After-School Babysitter: Your 101 Guide

The start of a new school year gives you a chance to get off on the right foot with a new after-school babysitter or refresh the relationship you have with existing sitters. Seize the opportunity to evaluate your after-school childcare expectations and have a candid discussion with your sitter to let her know what’s important to your family and how to best support you in caring for your child. Open and honest communication is the key to both of you getting what you want out of the partnership.

Here are five back-to-school tips to help you maximize your relationship with your after-school babysitter. These messages will go a long way toward ensuring the best possible care for your kids while you are away and will help you avoid misunderstandings or disappointments that can arise when you are not upfront with your child’s childcare provider.

1. Clearly define the hours
“After-school” care may translate differently to you and your sitter. Let the sitter know the hours you will need assistance, including whether they are in charge of dinner and bedtime. Also discuss availability and willingness to stay late in the event that you’re stuck at work, need to run a few errands or hoping to squeeze in a date night. If your return time consistently varies, you won’t be happy with a sitter who isn’t able to stay late.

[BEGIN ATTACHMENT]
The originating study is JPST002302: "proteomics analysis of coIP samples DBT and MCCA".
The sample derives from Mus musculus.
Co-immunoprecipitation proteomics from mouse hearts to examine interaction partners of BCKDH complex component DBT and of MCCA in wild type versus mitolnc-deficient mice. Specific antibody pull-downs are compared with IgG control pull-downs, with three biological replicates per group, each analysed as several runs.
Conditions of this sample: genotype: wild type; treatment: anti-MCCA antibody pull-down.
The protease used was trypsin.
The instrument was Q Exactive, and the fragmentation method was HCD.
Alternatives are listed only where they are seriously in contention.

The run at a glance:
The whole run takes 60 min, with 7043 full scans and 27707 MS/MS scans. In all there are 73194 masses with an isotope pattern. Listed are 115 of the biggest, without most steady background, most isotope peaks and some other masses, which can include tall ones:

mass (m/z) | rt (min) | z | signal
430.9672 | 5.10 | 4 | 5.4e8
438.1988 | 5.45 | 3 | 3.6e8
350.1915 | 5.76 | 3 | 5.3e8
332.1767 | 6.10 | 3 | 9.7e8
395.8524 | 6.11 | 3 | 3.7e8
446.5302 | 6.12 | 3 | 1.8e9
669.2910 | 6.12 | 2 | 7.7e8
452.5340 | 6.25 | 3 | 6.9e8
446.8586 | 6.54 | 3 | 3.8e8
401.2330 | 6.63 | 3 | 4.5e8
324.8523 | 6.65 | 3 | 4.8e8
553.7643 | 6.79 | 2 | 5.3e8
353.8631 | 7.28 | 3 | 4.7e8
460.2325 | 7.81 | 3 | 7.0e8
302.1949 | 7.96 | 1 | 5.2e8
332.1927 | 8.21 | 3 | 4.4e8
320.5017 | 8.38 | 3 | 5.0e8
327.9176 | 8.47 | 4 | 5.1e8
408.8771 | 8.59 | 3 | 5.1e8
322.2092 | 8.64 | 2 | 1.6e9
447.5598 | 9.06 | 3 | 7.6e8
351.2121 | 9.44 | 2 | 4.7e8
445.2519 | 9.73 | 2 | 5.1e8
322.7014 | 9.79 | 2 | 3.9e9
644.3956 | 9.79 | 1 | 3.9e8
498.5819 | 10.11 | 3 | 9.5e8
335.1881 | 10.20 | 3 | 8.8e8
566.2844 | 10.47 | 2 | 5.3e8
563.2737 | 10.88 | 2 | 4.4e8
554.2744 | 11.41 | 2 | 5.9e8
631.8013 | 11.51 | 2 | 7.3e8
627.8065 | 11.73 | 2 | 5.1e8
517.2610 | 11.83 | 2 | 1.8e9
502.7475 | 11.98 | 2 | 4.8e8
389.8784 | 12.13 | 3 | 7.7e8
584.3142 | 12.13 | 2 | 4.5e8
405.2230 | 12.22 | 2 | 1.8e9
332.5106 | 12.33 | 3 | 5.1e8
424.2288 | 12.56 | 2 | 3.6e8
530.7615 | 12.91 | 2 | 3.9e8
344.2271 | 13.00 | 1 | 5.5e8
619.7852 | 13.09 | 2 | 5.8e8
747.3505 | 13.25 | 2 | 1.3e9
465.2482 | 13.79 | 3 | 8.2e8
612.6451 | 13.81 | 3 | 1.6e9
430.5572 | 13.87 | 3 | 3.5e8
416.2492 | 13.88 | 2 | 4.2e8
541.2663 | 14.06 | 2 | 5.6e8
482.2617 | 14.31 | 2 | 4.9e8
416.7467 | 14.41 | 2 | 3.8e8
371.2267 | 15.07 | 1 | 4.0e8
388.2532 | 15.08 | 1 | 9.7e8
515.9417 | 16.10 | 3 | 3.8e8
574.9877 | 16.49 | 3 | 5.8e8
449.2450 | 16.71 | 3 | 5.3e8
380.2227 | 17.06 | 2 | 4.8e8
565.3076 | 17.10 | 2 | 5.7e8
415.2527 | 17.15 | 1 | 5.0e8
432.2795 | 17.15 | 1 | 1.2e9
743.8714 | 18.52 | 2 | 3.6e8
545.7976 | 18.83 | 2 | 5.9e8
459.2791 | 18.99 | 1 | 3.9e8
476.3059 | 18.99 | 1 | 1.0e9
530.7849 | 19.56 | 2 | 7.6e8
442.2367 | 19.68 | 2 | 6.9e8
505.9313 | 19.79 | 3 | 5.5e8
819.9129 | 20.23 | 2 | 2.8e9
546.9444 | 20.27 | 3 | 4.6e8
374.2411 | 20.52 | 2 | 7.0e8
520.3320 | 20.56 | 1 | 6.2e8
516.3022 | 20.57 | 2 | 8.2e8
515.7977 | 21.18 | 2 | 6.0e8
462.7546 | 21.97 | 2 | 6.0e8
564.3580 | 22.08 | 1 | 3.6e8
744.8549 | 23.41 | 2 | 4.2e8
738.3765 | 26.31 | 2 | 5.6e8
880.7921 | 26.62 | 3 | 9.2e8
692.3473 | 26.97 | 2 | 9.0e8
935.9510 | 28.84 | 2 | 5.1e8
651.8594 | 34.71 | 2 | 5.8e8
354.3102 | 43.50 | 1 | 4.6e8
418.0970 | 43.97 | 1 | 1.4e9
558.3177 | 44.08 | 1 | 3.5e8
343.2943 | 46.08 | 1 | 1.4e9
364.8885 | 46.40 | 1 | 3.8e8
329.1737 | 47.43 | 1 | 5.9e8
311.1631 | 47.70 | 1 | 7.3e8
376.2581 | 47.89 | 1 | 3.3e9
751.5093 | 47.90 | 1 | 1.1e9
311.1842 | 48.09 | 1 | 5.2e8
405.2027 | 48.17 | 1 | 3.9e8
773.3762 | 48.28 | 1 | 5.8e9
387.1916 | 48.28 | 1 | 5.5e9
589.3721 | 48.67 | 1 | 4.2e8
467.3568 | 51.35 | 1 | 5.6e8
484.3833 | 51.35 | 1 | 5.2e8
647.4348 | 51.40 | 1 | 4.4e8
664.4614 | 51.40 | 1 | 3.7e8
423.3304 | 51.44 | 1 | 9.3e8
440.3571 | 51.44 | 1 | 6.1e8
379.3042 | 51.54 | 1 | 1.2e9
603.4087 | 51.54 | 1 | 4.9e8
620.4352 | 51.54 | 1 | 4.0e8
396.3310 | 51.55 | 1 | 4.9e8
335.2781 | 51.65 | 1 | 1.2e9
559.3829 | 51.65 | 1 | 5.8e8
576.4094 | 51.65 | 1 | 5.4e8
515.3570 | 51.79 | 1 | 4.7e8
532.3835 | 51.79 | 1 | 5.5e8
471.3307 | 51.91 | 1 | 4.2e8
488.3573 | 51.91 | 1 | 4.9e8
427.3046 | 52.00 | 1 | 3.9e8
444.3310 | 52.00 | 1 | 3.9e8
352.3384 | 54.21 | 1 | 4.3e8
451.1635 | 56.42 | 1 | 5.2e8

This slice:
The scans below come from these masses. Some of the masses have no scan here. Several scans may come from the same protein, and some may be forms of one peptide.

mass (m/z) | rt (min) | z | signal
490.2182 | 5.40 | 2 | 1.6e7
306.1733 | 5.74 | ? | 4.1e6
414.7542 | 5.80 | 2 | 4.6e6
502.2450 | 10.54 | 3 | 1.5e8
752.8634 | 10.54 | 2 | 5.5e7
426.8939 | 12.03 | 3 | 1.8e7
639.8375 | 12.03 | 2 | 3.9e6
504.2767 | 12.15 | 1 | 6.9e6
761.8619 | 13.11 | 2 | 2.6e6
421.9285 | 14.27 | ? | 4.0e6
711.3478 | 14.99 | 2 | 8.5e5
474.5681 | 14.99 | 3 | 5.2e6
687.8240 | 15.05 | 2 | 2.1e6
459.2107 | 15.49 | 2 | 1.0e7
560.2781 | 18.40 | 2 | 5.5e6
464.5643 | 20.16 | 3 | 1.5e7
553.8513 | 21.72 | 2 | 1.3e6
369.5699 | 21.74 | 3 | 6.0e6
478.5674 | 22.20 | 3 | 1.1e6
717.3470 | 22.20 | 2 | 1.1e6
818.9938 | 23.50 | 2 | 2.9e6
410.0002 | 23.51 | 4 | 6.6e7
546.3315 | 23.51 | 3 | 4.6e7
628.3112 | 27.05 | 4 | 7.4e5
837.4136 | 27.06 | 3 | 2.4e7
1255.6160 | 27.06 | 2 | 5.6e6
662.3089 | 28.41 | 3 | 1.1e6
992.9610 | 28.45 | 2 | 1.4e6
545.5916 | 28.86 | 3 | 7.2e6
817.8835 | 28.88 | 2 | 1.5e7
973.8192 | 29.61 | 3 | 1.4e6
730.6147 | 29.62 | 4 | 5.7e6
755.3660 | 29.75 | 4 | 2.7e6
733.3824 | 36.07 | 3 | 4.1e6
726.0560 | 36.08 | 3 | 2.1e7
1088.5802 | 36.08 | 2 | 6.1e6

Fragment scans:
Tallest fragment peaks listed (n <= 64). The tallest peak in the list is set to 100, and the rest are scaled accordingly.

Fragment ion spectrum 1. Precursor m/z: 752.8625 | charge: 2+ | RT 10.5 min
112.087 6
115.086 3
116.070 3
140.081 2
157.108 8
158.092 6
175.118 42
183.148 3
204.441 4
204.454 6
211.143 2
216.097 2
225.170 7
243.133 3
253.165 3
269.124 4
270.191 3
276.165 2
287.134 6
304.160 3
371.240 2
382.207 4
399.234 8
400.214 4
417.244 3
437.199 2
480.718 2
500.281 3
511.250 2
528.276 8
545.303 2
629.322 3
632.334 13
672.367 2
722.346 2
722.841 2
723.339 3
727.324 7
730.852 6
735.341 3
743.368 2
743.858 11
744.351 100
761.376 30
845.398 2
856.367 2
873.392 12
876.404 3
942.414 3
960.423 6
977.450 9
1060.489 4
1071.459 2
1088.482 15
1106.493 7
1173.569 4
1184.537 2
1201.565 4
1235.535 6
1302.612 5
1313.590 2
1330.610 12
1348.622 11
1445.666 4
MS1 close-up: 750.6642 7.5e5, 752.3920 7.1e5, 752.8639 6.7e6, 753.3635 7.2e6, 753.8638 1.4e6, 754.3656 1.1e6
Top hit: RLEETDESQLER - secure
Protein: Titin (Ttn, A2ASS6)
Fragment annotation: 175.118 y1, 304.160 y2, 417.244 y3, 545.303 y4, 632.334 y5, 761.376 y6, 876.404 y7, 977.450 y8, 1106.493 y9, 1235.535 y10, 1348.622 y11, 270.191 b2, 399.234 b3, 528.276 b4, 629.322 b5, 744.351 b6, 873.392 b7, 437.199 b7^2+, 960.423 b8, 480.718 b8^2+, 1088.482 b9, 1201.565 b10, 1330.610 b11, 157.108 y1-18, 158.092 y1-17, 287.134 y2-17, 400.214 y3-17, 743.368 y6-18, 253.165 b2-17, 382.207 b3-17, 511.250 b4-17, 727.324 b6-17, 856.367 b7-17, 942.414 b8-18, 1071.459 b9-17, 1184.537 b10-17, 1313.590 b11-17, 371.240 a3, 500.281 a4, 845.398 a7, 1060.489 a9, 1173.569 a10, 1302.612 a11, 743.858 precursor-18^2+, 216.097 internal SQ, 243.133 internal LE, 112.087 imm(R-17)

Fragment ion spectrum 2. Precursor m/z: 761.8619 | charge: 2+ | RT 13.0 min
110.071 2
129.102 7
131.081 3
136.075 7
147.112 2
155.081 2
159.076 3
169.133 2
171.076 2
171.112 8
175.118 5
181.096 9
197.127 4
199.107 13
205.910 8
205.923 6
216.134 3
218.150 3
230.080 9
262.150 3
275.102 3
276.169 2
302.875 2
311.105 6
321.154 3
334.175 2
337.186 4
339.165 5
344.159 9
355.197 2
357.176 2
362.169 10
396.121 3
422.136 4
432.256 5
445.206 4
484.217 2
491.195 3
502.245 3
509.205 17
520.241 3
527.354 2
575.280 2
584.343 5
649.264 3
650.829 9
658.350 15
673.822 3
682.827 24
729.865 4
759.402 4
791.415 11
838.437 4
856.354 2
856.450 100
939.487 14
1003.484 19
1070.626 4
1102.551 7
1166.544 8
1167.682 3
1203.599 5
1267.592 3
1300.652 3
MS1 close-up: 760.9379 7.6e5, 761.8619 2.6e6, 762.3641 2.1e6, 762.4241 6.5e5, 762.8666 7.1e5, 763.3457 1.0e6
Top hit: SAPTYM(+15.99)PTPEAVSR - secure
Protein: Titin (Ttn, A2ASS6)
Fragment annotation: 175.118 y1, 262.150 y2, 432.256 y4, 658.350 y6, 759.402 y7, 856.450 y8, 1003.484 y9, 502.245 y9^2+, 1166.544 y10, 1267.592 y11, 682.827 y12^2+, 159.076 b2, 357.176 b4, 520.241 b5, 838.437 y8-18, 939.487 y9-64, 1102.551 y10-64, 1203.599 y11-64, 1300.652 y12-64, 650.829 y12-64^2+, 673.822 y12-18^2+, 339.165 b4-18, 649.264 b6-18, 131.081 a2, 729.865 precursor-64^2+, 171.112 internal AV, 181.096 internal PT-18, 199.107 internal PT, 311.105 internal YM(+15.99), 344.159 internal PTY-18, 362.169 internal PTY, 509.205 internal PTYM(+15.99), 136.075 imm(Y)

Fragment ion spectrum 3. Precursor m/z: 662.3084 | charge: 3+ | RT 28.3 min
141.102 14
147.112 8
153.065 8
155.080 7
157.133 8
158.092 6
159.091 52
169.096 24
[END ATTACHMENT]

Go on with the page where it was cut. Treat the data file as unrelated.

2. Discuss driving expectations and rules
If your sitter is charged with dropping off or picking up your kids from school, lessons, activities or play dates you should have a frank conversation regarding your expectations for driving – including no talking on a cell phone or texting while driving. Also make sure your sitter understands the importance of your children riding in car seats and that they know how to properly install them. Do your homework before hiring a sitter to drive your kids by checking to see that the child care provider has a valid driver’s license and a safe driving history.

3. Provide snack and meal guidelines
Make your sitter your wingman in your fight to keep your family’s nutrition and health on track. Rather than hoping for the best while the kids are in the caretakers hands, let your sitter know what you’d like your child to eat while you’re away. You want the sitter to spend time playing with your kids, rather than spending time in the kitchen, so don’t require the sitter to prepare time-consuming meals and snacks.

Instead, make it a practice to keep nutritional snacks in the house. Choose snacks that your children are accustomed to eating so there is no battle of the wills. Also, make sure your sitter understands that meal prep is part of the responsibilities (if you require her to prepare your child’s dinner) and let the sitter know if you prefer that your child wait to eat with you when you return.